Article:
The UK’s Conservative government recently announced the long awaited regulatory reform proposals for financial services, covering both banks and insurers.
They are far reaching, and will require changes in the way the UK’s insurance industry is regulated. As a result the insurance community has responded cautiously, but overall positively, to the proposals, which have been in the works since last summer, when the government announced that it planned to abolish the current regulator, the Financial Services Authority (FSA).
In a speech to the insurance community, the FSA’s Chief executive, Hector Sants, outlined first the changes that would be required when the long awaited European Union’s Solvency II regulations come into force at the beginning of 2013.
He then outlined the fundamental changes in UK regulations that have been announced, and will, in all likelihood be enacted. “Specifically, the Government plans to create three new bodies,” Sants stated:
The Prudential Regulation Authority [PRA] –will be a subsidiary of the Bank of England and responsible for stable and prudent operation of the financial system through the regulation of individual financial firms in a way which minimizes the disruption caused when they fail
The Financial Policy Committee [FPC] – will sit alongside the Monetary Policy Committee in the Bank of England and, working with the PRA, will create a comprehensive and clear framework for addressing macro-prudential issues, i.e. looking at the overall risk in the system. It will have the ability to take away the punch bowl from the party. We have yet to determine exactly how it will do this; what its toolkit will be, but as well as using traditional interventions, such as changing capital requirements, we may intervene at the product level, for example by imposing specific limits on retail mortgage loan to-value ratios.
The Consumer Protection and Markets Authority [CPMA] – will be the successor body of the FSA and will have a primary objective of ensuring confidence in financial services and markets, with specific focus on protecting consumers and ensuring market integrity.
Sants also pointed out that the regulatory authorities duly recognize the fundamental differences between insurers and banks. He stated that in contrast to banks insurers don’t normally take on “maturity transformation risks.”
He also recognized that types of insurance differ greatly with a “wide range of insurance products and business models. We have short-term general insurance, where both the liabilities and the assets held against them are relatively short term; and we have long-term contracts – particularly in life term assurance and annuities – where the assets held are longer term but so too are the liabilities. But what we almost never face in traditional insurance business is long term assets held against short-term liabilities, the defining characteristic of banking and shadow banking, and a key source of potential volatility.”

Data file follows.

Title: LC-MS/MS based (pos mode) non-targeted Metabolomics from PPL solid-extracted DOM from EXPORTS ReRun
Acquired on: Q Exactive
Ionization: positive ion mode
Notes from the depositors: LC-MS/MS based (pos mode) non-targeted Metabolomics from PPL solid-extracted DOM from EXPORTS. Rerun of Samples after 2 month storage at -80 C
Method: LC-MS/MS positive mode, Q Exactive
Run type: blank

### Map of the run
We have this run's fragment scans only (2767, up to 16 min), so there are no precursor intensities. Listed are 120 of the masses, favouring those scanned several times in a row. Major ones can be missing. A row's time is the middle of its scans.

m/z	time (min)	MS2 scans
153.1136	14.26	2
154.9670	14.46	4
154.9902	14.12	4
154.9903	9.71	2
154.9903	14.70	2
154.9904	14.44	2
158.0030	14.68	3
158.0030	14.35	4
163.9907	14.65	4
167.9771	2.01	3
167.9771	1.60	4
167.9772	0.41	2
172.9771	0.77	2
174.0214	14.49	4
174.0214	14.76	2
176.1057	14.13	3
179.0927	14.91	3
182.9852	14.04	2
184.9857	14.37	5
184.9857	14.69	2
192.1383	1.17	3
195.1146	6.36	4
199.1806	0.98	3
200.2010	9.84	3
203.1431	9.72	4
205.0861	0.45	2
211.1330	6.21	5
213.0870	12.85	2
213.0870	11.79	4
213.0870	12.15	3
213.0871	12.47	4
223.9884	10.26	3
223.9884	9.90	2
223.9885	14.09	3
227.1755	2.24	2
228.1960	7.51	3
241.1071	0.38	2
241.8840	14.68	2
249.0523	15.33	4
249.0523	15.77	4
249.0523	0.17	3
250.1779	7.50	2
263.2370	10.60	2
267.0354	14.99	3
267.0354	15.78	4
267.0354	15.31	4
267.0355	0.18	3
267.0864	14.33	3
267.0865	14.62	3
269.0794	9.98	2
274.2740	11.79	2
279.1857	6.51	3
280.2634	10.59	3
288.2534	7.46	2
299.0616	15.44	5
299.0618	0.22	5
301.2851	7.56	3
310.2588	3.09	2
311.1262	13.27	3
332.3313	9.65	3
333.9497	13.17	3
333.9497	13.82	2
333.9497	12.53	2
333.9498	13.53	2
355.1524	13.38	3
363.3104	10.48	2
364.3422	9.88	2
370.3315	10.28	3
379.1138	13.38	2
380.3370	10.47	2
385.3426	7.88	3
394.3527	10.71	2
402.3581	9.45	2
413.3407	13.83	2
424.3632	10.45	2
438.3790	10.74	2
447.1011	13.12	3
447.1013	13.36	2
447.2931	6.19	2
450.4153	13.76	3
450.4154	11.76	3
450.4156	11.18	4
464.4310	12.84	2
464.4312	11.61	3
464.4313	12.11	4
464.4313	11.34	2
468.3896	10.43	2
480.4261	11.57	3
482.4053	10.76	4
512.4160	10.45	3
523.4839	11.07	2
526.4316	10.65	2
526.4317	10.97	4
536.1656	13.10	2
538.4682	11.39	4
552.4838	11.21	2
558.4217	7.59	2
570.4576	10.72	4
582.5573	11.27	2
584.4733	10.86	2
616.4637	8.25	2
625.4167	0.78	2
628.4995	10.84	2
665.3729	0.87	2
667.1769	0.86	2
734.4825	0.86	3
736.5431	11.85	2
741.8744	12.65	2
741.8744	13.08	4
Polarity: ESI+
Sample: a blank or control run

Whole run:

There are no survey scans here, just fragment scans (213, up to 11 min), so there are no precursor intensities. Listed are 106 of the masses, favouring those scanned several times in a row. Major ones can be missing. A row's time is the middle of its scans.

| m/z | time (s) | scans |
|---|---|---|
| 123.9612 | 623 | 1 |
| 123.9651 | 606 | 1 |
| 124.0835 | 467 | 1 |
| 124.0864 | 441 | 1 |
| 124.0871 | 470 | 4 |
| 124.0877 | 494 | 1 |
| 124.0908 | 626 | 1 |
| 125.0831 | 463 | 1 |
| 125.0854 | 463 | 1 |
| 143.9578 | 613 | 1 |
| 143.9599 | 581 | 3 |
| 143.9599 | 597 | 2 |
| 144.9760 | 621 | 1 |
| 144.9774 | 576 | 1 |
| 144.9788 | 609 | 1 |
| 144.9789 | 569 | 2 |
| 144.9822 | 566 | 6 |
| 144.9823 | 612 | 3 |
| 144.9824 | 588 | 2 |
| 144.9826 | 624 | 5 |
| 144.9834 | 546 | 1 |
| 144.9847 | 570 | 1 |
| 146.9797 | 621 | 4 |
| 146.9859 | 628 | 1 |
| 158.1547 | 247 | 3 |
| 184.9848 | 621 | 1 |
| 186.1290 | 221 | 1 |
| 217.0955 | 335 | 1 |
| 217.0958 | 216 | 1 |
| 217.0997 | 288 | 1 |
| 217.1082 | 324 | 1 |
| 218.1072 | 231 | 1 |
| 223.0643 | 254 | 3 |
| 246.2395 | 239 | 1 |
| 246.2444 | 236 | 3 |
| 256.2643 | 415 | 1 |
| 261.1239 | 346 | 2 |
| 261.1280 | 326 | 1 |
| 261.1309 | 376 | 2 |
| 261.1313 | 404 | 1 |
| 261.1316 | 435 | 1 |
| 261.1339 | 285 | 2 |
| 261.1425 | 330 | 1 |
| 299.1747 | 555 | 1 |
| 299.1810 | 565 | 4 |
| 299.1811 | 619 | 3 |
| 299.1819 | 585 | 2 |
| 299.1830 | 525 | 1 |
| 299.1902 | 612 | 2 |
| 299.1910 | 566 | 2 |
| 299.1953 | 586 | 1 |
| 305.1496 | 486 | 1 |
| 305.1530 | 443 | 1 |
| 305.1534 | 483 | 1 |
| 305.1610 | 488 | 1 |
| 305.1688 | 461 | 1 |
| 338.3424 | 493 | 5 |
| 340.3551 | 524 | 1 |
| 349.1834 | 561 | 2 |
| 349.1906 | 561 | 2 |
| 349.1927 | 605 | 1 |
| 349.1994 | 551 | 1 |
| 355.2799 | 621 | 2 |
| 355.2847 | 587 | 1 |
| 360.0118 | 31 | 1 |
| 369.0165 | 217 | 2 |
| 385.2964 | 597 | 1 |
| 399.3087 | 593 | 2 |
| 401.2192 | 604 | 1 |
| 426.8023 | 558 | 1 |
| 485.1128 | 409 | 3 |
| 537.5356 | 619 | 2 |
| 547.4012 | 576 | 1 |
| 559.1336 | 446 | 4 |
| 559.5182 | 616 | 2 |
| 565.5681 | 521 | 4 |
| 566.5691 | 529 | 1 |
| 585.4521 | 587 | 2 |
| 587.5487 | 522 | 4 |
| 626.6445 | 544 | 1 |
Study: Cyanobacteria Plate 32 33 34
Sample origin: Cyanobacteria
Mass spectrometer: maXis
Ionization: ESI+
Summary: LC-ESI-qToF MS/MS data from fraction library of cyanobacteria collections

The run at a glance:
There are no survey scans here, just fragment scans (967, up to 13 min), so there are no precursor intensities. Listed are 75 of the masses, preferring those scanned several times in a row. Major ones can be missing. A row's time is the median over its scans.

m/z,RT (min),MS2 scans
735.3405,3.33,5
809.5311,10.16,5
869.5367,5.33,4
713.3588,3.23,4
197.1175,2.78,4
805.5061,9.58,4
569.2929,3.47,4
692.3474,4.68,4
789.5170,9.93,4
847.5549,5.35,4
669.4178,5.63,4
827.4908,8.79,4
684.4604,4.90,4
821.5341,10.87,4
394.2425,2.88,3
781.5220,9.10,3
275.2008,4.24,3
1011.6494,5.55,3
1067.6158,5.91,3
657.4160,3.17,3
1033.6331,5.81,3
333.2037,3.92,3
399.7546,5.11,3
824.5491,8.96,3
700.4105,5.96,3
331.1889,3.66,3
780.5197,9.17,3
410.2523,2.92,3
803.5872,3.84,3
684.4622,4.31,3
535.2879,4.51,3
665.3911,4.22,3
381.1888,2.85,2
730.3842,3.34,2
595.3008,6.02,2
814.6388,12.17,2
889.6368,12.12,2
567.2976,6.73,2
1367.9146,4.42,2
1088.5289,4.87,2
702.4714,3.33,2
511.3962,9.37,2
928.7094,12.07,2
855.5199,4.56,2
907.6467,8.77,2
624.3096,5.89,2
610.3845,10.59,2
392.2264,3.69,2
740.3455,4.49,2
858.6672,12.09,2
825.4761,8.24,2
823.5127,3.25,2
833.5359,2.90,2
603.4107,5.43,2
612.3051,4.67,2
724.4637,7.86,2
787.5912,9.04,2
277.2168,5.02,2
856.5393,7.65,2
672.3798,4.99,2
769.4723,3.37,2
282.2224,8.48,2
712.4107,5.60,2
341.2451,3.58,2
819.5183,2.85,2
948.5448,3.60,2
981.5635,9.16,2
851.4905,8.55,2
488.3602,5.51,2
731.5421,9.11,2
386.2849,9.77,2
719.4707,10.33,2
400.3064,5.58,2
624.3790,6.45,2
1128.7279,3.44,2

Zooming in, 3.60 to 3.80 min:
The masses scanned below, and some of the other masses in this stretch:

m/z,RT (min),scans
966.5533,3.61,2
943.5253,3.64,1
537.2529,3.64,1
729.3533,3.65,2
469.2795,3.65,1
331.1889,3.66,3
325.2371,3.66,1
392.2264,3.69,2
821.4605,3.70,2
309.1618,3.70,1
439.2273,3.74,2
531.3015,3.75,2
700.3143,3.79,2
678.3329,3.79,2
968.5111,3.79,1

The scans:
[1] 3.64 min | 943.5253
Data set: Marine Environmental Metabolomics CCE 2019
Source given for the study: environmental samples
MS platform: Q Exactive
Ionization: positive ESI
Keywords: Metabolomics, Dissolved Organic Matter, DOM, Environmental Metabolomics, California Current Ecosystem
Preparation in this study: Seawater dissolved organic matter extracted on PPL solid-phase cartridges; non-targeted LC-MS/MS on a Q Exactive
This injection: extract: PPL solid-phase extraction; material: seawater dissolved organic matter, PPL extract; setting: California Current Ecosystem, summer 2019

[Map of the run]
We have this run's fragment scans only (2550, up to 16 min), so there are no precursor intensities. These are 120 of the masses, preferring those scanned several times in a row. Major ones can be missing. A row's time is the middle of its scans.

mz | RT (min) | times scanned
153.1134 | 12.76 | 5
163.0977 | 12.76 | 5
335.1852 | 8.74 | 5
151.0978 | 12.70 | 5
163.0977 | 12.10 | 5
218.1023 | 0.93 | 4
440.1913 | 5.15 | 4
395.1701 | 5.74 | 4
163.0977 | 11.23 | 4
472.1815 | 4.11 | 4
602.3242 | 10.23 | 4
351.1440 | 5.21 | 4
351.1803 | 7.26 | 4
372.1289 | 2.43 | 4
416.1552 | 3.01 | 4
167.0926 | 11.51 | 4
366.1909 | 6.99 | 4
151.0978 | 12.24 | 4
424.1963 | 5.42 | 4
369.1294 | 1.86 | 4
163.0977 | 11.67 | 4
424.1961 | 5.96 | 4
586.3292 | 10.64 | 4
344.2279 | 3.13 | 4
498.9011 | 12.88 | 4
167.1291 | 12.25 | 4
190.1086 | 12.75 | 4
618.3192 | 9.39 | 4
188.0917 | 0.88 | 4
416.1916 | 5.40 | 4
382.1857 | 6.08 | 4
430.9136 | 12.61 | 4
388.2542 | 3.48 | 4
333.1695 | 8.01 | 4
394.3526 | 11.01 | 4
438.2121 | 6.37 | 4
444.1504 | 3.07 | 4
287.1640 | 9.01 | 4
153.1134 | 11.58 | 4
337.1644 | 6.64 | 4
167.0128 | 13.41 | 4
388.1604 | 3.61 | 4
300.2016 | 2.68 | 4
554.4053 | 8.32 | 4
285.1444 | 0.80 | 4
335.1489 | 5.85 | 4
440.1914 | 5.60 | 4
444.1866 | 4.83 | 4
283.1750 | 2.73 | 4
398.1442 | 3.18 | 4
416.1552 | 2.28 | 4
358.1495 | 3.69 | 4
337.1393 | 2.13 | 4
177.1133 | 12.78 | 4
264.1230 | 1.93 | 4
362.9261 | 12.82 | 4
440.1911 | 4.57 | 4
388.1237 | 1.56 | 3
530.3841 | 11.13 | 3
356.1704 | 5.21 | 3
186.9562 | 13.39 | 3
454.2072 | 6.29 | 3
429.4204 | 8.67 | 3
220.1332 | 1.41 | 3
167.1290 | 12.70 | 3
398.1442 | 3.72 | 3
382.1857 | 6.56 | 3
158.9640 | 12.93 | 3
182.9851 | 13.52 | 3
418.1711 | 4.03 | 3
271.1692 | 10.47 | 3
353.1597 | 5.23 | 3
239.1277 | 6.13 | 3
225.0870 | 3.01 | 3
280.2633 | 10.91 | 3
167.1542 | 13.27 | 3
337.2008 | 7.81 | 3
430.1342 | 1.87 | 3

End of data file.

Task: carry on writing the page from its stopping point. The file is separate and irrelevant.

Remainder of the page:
He also indicated that the “failure of insurance firms is not as likely to be systemically significant as that of banks. I am not saying that there are no systemic risks posed by insurance failures, but rather they are different to those posed by banks and certainly less prevalent.”
The response from Peter Vipond, Director of Financial Regulation and Tax at the Association of British Insurers (ABI) was largely neutral. “We welcome the name change and are encouraged that the Government seems to be making clear that the new Financial Conduct Authority will be proportionate, impartial and will seek to promote competition and consumer choice,” he wrote. “Consumers interests will be served by having a regulator that recognizes the value of consumers having a wide choice of products in a competitive market.”
Vipond also indicated that the ABI is generally pleased that the Government is “acknowledging the concerns of insurers about the accountability of the Financial Ombudsman Service, in particular ensuring its role is as an adjudicator not a regulator.”
However, he stated that the ABI remains concerned “that so far none of the bodies will have a statutory objective to maintain London’s competitiveness as a global financial sector – this is too valuable a prize to be thrown away.
“This overhaul of the UK regulatory system is a very significant change. The most important thing is to get these changes right. It will therefore be vital for the Government to remain open minded throughout the pre-legislative process ahead to make sure these changes strengthen the UK’s world leading financial services sector and the customers it serves,” Vipond concluded.
Lloyd’s response from Sean McGovern, its General Counsel (and head of its North American Operations], concentrated on the proposal that the Society of Lloyd’s and Lloyd’s managing agents should be dual-regulated firms.
“The move to twin peaks regulation means it is inevitable that we will be subject to oversight by both the PRA and the FCA,” McGovern wrote. “We welcome the acknowledgement that the unique nature of Lloyd’s will be recognized in the practical implementation of the new regime and that the PRA will be our lead authority. We hope this will minimize the risk of supervisory duplication.”
Sources: Financial Services Authority, Association of British Insurers, Lloyd’s of London